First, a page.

This comes at a time when Standard & Poor’s has downgraded the cooperative’s credit rating from “A”to “A minus” in the face of its debt levels. This effectively means the dairy giant will face higher borrowing costs in the wake of S&P’s view that its risk profile has enfeebled over the past two years.
Milford Asset Management senior equity analyst, Brooke Bone, said despite the downgrade, Fonterra should not have problems raising capital.
“It is a very, very high credit rating so I don’t think it will make it much more difficult for them to do it.
“I think this is more of a warning shot from S&P that if Fonterra continues to invest in this way, where it has less control over its assets than it has done historically, that it may continue to see a downward trend within that rating.”
S&P analyst Brenda Wardlaw said this transaction is happening at a time when Fonterra is also investing $555 million in plant expansion and optimisation in New Zealand. She added that Fonterra has good financial flexibility in setting milk price forecasts, which underpins the A category rating on the group.
The farmer shareholder payout is forecast at $5 to $5.10 a kg.
Fonterra lowered its forecast payout progressively during the year t0 July 31 in response to significant decline in global dairy product prices.
Today’s manual sets out how Fonterra will calculate how much it will pay dairy farmers for raw milk.
The commission is required to report annually on the extent to which the manual promotes the setting of a base milk price that provides incentives for Fonterra to operate efficiently, while providing for “contestability” in the market for the purchase of milk from farmers.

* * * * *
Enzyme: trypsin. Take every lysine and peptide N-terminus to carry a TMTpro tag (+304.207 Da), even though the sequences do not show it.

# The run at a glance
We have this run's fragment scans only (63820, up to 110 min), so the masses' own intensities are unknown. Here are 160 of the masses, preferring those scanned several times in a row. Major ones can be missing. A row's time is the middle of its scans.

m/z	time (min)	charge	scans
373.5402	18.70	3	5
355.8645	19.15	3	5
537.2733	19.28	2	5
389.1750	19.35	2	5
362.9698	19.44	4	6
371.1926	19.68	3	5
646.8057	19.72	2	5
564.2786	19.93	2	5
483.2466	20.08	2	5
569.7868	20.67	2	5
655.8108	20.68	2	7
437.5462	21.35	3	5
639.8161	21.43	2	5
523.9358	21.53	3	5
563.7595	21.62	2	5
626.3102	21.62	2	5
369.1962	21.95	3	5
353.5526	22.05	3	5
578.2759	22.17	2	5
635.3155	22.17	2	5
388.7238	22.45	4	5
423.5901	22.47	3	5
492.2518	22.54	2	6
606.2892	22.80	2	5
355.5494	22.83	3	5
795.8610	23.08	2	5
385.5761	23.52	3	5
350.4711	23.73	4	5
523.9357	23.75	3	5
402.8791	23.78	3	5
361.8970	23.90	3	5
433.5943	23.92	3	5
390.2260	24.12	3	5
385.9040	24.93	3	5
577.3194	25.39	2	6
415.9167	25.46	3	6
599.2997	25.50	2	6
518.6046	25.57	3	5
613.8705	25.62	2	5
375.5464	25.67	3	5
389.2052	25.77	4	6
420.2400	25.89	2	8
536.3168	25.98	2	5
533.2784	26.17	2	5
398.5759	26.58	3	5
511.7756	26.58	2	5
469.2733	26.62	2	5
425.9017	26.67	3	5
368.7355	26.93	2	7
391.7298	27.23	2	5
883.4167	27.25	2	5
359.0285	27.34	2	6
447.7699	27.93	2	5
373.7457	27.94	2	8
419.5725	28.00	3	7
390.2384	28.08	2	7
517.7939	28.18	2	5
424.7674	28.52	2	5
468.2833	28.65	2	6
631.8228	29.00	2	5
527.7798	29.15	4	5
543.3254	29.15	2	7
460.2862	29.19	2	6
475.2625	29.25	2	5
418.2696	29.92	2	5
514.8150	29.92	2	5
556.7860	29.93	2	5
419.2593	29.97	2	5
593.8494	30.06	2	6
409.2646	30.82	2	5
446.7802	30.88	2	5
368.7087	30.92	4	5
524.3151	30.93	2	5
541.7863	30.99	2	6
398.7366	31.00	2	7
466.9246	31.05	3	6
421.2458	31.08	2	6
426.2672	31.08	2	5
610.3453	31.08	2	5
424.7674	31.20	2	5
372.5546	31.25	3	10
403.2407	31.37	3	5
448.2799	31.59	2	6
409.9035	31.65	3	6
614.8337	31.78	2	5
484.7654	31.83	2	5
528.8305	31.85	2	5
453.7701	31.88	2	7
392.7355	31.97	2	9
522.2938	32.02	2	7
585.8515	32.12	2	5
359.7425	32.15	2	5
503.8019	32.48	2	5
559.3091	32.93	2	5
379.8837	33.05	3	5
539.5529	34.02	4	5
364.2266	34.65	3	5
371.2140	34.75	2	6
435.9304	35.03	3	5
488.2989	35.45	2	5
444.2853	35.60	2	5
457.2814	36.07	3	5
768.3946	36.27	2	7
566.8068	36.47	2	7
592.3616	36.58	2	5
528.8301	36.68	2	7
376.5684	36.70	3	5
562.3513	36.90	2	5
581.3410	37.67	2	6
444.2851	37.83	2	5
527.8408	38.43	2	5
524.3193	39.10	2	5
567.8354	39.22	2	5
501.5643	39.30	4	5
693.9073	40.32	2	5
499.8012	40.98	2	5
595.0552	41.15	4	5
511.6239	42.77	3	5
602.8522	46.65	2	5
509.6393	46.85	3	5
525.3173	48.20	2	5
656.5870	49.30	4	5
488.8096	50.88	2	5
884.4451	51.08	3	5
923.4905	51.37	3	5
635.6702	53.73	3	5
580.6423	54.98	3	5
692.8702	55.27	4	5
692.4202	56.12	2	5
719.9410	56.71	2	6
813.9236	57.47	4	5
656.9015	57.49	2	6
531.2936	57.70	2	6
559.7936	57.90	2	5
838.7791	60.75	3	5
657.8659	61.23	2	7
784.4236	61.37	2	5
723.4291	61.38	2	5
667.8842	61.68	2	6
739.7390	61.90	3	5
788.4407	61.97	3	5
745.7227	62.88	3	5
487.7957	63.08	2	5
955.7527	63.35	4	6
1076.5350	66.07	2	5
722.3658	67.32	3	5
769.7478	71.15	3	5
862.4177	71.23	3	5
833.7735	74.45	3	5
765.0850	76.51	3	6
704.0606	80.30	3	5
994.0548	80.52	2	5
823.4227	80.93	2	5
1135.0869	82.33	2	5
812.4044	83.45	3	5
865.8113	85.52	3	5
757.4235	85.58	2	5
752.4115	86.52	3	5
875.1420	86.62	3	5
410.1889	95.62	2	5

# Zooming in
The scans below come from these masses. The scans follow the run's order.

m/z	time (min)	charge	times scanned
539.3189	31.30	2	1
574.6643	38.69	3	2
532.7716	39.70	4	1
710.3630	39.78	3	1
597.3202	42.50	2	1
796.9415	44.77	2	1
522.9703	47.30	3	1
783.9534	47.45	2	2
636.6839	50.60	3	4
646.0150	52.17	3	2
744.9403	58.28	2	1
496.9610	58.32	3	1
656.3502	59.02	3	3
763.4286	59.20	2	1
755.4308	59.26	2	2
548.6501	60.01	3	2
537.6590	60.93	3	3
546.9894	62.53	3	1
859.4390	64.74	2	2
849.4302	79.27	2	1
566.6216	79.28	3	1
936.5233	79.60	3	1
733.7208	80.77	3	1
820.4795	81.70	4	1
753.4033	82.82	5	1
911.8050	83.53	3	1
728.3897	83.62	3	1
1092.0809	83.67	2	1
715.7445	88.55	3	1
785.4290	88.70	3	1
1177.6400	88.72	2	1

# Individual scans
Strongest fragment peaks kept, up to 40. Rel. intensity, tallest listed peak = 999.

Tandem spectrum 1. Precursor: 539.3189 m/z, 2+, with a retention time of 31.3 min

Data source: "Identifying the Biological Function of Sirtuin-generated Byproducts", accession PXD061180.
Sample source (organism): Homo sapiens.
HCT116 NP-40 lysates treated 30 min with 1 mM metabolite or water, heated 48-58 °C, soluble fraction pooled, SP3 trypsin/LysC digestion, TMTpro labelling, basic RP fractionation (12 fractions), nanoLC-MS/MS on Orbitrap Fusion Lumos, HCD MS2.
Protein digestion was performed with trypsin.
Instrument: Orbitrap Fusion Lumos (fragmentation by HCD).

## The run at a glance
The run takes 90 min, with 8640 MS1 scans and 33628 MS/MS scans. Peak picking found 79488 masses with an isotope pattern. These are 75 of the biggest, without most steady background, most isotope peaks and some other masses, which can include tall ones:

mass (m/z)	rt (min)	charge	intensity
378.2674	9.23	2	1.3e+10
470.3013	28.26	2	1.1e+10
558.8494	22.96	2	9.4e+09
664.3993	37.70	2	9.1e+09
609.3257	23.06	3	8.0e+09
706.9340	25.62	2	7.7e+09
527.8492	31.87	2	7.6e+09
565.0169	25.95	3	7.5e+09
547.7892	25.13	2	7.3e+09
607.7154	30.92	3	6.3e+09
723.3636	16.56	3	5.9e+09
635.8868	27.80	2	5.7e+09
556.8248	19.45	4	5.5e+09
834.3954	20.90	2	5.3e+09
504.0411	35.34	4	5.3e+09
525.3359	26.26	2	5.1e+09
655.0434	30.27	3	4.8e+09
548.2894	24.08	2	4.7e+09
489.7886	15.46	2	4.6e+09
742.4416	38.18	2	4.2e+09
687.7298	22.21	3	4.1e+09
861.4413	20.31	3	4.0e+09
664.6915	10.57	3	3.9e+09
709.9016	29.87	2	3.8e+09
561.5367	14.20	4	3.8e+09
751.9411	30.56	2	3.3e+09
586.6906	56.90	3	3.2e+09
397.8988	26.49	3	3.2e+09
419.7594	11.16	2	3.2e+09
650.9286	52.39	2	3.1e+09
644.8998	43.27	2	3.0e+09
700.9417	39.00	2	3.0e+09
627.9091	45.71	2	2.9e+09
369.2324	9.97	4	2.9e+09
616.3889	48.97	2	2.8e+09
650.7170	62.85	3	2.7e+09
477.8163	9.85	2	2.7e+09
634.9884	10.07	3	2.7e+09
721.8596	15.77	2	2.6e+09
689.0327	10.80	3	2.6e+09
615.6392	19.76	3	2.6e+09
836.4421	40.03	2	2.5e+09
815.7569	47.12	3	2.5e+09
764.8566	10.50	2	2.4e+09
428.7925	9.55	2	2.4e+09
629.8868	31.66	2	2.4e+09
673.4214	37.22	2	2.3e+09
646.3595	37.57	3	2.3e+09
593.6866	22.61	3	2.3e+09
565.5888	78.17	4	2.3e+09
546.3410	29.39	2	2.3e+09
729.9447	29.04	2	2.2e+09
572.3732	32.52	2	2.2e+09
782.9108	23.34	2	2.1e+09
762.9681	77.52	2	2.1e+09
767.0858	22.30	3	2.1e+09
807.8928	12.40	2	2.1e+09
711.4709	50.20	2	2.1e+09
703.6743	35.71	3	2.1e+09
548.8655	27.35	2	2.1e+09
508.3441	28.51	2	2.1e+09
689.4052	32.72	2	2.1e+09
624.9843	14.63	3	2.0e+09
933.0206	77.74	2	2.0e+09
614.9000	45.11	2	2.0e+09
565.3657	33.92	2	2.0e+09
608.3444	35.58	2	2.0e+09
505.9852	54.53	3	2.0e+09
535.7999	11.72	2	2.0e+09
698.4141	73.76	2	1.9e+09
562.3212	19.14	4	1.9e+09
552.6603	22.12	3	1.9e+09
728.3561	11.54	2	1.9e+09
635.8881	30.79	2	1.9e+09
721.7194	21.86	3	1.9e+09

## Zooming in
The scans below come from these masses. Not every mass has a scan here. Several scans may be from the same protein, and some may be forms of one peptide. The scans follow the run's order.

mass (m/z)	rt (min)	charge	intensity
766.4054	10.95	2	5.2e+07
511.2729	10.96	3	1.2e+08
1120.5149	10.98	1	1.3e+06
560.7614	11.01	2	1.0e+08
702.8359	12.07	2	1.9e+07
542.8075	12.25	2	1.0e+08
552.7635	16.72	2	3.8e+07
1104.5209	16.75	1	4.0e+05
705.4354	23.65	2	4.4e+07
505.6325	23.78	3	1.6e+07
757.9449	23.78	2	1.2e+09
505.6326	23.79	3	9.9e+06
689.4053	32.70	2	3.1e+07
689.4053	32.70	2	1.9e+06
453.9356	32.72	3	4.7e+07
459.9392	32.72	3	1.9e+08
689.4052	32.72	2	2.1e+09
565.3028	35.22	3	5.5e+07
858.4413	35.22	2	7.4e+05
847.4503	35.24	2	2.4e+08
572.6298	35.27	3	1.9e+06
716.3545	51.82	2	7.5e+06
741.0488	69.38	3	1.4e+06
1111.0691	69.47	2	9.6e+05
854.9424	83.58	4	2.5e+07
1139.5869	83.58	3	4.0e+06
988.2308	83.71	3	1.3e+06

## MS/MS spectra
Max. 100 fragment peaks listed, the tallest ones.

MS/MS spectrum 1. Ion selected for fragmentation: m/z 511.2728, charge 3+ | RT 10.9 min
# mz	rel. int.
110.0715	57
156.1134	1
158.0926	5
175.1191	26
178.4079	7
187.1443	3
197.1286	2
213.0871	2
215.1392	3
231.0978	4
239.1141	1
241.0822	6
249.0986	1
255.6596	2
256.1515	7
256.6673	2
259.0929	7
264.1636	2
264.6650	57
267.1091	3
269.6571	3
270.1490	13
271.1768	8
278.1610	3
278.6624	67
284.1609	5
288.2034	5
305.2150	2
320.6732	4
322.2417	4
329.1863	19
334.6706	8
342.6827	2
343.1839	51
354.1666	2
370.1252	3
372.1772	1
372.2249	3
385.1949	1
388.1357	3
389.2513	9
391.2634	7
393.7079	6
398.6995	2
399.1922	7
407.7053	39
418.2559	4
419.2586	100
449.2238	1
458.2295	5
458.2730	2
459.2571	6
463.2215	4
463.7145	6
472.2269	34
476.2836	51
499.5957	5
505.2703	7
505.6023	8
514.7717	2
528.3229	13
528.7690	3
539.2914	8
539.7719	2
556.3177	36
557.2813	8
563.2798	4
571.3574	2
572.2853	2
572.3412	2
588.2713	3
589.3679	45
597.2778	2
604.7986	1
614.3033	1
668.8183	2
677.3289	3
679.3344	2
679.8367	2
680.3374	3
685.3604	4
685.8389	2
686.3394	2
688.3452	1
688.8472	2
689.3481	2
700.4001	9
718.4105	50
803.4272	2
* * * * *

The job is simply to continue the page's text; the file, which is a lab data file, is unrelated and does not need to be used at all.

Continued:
Deputy chair Sue Begg said the commission’s draft finding is that the 2015/16 manual is largely consistent with the purpose of the milk price monitoring regime under the Dairy Industry Restructuring Act 2001.
“While much of the anual remains unchanged from last year, the amendments Fonterra has made this year improve the manual’s consistency with the overall purpose of the regime. We are pleased with the steady progress being made year on year,” she said.
“Our draft report encourages Fonterra to continue improving the clarity of the rules in the manual and its disclosures on their use so interested parties can better see how Fonterra would interpret and apply them.”
Additionally, the draft report recommends that Fonterra consider some further issues, such as how the financing costs of interest-free loans made to farmers should be treated in calculating the base milk price and whether winter milk premiums should be explicitly provided for in the manual.
The commission will further review how Fonterra applies the manual when it assesses the 2015/16 base milk price calculation at the end of the current dairy season.
At last month’s results presentation, Fonterra said its gearing ratio rose to 49.7 per cent from 42.3 per cent a year earlier, but was 46.4 per cent when adjusted for a $900 million advance payment to farmers. The cooperative has in the past aimed for a gearing ratio of 40 to 45 per cent.
The slump in commodities prices was reflected in Fonterra’s revenue for the year at $18.8 billion, down 15 per cent on the previous year.
Nerine Zoio: firstname.lastname@example.org